Watching and Remembering

Sometimes charting the course for the future comes by looking to the past.


I did not have the privilege of growing up in a Christian home.  It was a good home in many ways, but one in which Christ was not present. During my childhood years, no one in our family knew the Lord though we attended a sizable Methodist meeting in town. I don’t ever recall hearing the Gospel preached there, but if it was, we were blind to it and eventually our family lost interest and stopped attending. For a number of years, we were part of the “unchurched” segment of society until a sickness in our family providentially stirred interest in attending “church” once again.  At first, my ten-year-old sister began attending the Friday night Bible club program at a local assembly.  It started through her friend who invited my sister to this program. “Points” were awarded to those who brought others and this friend brought her.  It was not long afterward that my sister upon hearing the Gospel, made a profession of faith in Christ.  Eventually, my mother whose spiritual interest had peaked began regularly attending the assembly on the Lord’s Day.  She also heard the Gospel faithfully proclaimed and trusted the Savior. Simply put, God was at work in our family.


I came to know the Lord Jesus as my Savior just prior to my seventeenth birthday.  It was through the youth ministry of this same local assembly. I was invited to attend a youth activity through a family who had by this time befriended my mother. The invitation caught me off guard, but strangely I accepted--strange for the reason that I had my own circle of friends and was quite content to stay within that circle.  To this day, I don’t know why I accepted, other than the fact that the Lord was directing my steps. With some reticence, I headed out of the house that night, not knowing what to expect. When I arrived at the home of the youth meeting, I witnessed a group of teens my own age that genuinely seemed to be enjoying themselves. It was very obvious to me that this was a different brand of people. They were not like the friends that I kept company with—friends who put each other down and strove for popularity. They were different in their attitudes and in their words toward each other—and they were very kind to me and included me in every activity of the night. Near the end of the evening, someone shared a brief message from the Bible and closed in prayer. I don’t recall what was said that night, but I do remember this: there was a warmth and friendliness toward me and a joyful, spiritual atmosphere that pervaded that gathering. It made a deep impression upon me and there was no question in my mind that I wanted more. It served to open the door for me to regularly visit that assembly.  In time, after I also heard the Gospel faithfully proclaimed, my spiritual eyes were opened, and I too, joined my sister and mother in trusting the Lord Jesus as my Savior.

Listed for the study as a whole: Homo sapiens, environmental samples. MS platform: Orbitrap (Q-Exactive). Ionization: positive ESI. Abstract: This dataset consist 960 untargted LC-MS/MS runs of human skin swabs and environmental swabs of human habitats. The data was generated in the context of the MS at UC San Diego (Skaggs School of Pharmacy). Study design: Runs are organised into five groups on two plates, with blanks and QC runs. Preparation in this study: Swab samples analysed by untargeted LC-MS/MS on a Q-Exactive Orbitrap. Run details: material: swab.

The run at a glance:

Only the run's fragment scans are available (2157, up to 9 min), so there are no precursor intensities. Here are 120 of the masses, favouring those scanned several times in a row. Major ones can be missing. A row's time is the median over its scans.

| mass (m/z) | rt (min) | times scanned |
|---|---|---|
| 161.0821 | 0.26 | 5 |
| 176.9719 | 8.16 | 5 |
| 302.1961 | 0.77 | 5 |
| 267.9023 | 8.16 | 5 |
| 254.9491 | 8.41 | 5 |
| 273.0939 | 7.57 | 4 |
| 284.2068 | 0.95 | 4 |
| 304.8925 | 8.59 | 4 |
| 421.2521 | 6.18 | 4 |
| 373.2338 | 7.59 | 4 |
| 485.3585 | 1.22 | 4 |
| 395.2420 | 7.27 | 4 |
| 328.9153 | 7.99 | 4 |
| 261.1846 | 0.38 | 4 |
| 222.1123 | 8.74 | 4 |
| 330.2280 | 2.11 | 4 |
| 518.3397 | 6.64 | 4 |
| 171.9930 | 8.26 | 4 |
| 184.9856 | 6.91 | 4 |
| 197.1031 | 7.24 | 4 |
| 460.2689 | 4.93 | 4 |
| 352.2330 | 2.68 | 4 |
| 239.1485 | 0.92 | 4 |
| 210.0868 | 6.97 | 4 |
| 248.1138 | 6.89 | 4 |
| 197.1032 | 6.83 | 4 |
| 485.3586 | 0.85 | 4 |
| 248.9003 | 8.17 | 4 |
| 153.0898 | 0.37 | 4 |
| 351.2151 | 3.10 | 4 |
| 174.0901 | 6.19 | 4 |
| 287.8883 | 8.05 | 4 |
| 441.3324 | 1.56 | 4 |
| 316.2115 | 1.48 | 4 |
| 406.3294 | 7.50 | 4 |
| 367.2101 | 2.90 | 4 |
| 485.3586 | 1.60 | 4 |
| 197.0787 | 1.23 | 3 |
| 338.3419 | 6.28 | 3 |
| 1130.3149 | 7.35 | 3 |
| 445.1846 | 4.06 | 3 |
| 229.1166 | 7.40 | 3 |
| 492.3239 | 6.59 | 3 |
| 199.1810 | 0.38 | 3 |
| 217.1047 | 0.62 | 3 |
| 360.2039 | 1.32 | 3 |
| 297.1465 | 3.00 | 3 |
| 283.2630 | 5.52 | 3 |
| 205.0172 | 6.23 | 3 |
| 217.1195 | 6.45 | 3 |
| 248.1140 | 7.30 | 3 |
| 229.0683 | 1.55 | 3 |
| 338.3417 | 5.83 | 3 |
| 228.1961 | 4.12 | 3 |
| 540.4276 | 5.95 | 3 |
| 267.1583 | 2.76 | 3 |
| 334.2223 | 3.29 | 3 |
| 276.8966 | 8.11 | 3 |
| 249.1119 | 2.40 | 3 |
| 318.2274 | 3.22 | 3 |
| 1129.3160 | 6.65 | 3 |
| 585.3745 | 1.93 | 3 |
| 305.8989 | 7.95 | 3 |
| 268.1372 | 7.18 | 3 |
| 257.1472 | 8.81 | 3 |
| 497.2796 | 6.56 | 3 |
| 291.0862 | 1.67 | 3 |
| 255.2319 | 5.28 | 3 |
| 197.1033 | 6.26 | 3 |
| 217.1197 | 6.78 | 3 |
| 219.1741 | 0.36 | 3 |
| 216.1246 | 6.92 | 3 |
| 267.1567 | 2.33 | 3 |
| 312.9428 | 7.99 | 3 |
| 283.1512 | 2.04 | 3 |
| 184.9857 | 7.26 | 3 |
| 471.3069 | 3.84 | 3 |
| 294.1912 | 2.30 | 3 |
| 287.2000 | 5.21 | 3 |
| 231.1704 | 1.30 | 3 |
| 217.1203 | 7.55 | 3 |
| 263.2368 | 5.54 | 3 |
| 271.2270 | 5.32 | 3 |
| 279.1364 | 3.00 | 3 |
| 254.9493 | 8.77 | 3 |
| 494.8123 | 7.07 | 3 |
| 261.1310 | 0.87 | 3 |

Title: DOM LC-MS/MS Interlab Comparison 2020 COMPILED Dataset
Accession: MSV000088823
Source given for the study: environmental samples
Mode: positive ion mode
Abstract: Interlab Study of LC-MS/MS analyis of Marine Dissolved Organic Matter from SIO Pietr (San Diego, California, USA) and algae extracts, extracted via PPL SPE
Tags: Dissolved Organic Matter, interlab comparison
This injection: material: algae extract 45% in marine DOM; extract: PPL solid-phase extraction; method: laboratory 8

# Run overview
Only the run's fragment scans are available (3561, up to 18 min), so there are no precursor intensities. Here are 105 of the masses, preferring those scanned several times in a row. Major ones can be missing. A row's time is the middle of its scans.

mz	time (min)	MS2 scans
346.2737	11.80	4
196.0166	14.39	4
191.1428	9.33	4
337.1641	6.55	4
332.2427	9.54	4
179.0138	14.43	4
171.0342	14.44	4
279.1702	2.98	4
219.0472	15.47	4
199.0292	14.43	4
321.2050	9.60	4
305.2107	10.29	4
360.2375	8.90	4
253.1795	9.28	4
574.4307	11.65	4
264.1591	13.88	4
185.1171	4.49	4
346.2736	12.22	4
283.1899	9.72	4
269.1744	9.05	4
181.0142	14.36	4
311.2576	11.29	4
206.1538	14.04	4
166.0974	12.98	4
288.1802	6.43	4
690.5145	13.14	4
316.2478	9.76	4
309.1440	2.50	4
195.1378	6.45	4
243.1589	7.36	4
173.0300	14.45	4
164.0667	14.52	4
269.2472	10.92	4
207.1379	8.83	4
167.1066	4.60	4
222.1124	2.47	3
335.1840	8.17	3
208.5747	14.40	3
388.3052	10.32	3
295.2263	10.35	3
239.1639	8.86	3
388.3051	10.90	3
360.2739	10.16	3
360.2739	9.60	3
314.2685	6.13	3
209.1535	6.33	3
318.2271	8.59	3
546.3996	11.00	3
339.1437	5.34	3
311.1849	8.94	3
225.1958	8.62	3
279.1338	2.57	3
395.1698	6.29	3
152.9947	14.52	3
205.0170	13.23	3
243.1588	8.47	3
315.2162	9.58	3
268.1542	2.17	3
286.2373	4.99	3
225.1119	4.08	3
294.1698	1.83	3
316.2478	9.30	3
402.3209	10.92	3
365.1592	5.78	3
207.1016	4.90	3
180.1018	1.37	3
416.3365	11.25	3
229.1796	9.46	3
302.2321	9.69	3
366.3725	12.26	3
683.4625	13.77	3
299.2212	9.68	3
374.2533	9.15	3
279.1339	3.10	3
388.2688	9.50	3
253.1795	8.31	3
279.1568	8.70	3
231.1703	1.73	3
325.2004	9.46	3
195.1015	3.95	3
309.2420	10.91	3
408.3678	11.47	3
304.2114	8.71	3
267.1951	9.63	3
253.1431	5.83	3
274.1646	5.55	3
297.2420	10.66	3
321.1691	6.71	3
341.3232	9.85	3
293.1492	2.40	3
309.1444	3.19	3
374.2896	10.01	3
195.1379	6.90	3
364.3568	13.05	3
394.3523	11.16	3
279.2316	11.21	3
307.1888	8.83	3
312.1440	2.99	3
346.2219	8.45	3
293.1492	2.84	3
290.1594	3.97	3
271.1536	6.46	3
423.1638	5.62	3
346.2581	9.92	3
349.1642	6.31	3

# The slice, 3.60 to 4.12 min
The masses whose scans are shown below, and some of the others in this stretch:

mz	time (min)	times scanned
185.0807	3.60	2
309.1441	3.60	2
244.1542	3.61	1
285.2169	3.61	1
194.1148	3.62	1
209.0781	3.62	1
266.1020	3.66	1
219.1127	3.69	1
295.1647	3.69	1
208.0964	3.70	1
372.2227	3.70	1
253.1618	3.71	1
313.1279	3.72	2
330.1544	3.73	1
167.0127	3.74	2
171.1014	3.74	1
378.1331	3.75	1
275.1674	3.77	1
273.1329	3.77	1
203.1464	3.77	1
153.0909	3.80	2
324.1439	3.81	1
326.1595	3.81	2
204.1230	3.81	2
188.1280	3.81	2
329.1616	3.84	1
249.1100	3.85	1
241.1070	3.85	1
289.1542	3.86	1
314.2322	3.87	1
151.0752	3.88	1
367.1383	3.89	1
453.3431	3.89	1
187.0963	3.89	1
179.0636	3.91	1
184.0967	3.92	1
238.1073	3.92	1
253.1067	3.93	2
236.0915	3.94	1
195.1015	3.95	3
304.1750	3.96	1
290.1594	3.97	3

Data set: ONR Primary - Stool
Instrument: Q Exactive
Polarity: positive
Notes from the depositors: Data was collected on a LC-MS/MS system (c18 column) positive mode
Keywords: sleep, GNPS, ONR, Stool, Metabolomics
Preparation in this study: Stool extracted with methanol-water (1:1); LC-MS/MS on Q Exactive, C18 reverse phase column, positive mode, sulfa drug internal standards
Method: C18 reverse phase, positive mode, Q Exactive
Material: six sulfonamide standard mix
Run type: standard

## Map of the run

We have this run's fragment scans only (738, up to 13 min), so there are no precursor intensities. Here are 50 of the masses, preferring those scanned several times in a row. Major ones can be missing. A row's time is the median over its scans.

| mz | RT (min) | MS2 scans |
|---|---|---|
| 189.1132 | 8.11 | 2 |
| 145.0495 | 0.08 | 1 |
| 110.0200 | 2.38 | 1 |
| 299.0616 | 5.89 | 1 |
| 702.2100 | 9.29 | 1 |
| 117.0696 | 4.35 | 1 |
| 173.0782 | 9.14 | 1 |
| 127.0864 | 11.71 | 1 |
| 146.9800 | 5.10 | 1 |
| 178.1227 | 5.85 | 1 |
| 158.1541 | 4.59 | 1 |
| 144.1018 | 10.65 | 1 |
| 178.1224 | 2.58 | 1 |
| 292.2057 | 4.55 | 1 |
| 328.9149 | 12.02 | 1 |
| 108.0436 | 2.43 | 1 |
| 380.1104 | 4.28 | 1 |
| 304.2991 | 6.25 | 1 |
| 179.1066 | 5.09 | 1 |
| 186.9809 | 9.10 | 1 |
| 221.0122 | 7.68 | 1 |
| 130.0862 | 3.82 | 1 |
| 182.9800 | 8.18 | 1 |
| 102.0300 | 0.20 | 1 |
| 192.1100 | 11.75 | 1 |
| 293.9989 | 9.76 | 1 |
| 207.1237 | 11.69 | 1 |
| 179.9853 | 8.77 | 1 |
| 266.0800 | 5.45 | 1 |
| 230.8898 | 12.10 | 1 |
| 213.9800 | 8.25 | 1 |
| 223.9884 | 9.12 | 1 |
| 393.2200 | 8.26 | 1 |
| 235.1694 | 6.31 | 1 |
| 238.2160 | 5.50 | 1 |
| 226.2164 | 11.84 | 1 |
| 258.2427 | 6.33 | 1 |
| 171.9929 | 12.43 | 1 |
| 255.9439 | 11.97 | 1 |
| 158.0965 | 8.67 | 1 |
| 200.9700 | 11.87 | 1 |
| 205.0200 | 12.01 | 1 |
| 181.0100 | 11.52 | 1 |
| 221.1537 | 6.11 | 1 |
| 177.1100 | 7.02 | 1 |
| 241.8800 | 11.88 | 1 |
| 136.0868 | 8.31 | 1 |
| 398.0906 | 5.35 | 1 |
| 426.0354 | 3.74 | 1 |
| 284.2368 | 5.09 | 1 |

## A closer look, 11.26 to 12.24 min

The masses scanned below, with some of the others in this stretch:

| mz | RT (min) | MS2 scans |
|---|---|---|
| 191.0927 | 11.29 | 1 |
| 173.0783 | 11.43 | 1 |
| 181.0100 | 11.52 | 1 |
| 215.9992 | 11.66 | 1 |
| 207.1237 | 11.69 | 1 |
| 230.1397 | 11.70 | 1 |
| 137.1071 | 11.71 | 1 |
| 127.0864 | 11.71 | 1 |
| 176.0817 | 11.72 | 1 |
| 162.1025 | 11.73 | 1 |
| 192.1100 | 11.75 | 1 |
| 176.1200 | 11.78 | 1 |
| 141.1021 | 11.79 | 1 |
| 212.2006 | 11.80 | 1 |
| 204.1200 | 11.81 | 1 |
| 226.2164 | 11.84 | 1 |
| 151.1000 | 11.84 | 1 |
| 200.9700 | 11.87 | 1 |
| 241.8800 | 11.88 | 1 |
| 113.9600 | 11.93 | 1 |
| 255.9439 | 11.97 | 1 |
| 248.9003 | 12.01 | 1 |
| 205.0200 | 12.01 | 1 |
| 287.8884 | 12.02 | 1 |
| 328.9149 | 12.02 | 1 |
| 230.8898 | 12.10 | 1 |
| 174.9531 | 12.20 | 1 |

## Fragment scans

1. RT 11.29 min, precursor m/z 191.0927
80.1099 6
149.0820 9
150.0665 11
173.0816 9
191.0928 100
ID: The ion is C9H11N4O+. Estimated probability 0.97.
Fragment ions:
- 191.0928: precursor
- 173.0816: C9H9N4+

In the years that followed, I took an active part in the life of the meeting. Youth group, college and career events, Bible conferences and regularly meeting on a weekly basis to remember the Lord with like-minded believers were all vital aspects of my early development as a Christian. The constant spiritual encouragement I received from older brethren in the assembly was truly a blessing from the Lord and was of inestimable value in my early years as a new believer.  It launched me well in the Christian life, making up (in my estimation) for not receiving the “benefits” of being raised in a Christian home.


Looking back, I can say unequivocally that there were a number of key spiritual components that contributed greatly to my deep appreciation and love for the assemblies.  One of those components was evangelistic zeal.  It has been a salient feature in assembly history and it was prevalent also in my early experience as a Christian. No matter what the event or meeting, opportunity was always sought to bring in the Gospel. There was always the reminder to the assembly to invite unsaved friends to meetings of the Church and to bring them under the sound of the Gospel. It was the way in which those in my family found the Lord and it was the way others in the meeting came to know Him also.


Today, however there is a serious challenge for assemblies of the Lord’s people to maintain this evangelistic zeal. The avalanche of materialistic and secular influences in our post-modern society threatens to smother the Church’s influence and extinguish the flame of evangelistic fervor. The Lord reminded His disciples in the Olivet Discourse that in a future day iniquity will abound and the love of many will grow cold. (Matt. 24:12).  Likewise, it is easy for Christians to get caught up in the spirit of the age and to allow their hearts to also grow cold toward the spiritual needs of others and forget their responsibility to the unsaved. Like Israel in the days of Isaiah, it is possible for believers to “take delight in approaching God” and yet forget their responsibility in the Gospel. (Isa. 58)  As I speak at different places, I often hear the comment: “Thank you for preaching the Gospel”—a nice compliment, but a subtle indicator that Gospel preaching has taken a back seat. Remembering the words of the Lord Jesus when He said “Follow Me, and I will make you fishers of men” should challenge us to walk more closely with Him so that our “fishing” skills are improved upon.  If we indeed follow Him, He will make us fishers of men since we will be conformed to His image and draw others to Him through our words and deeds.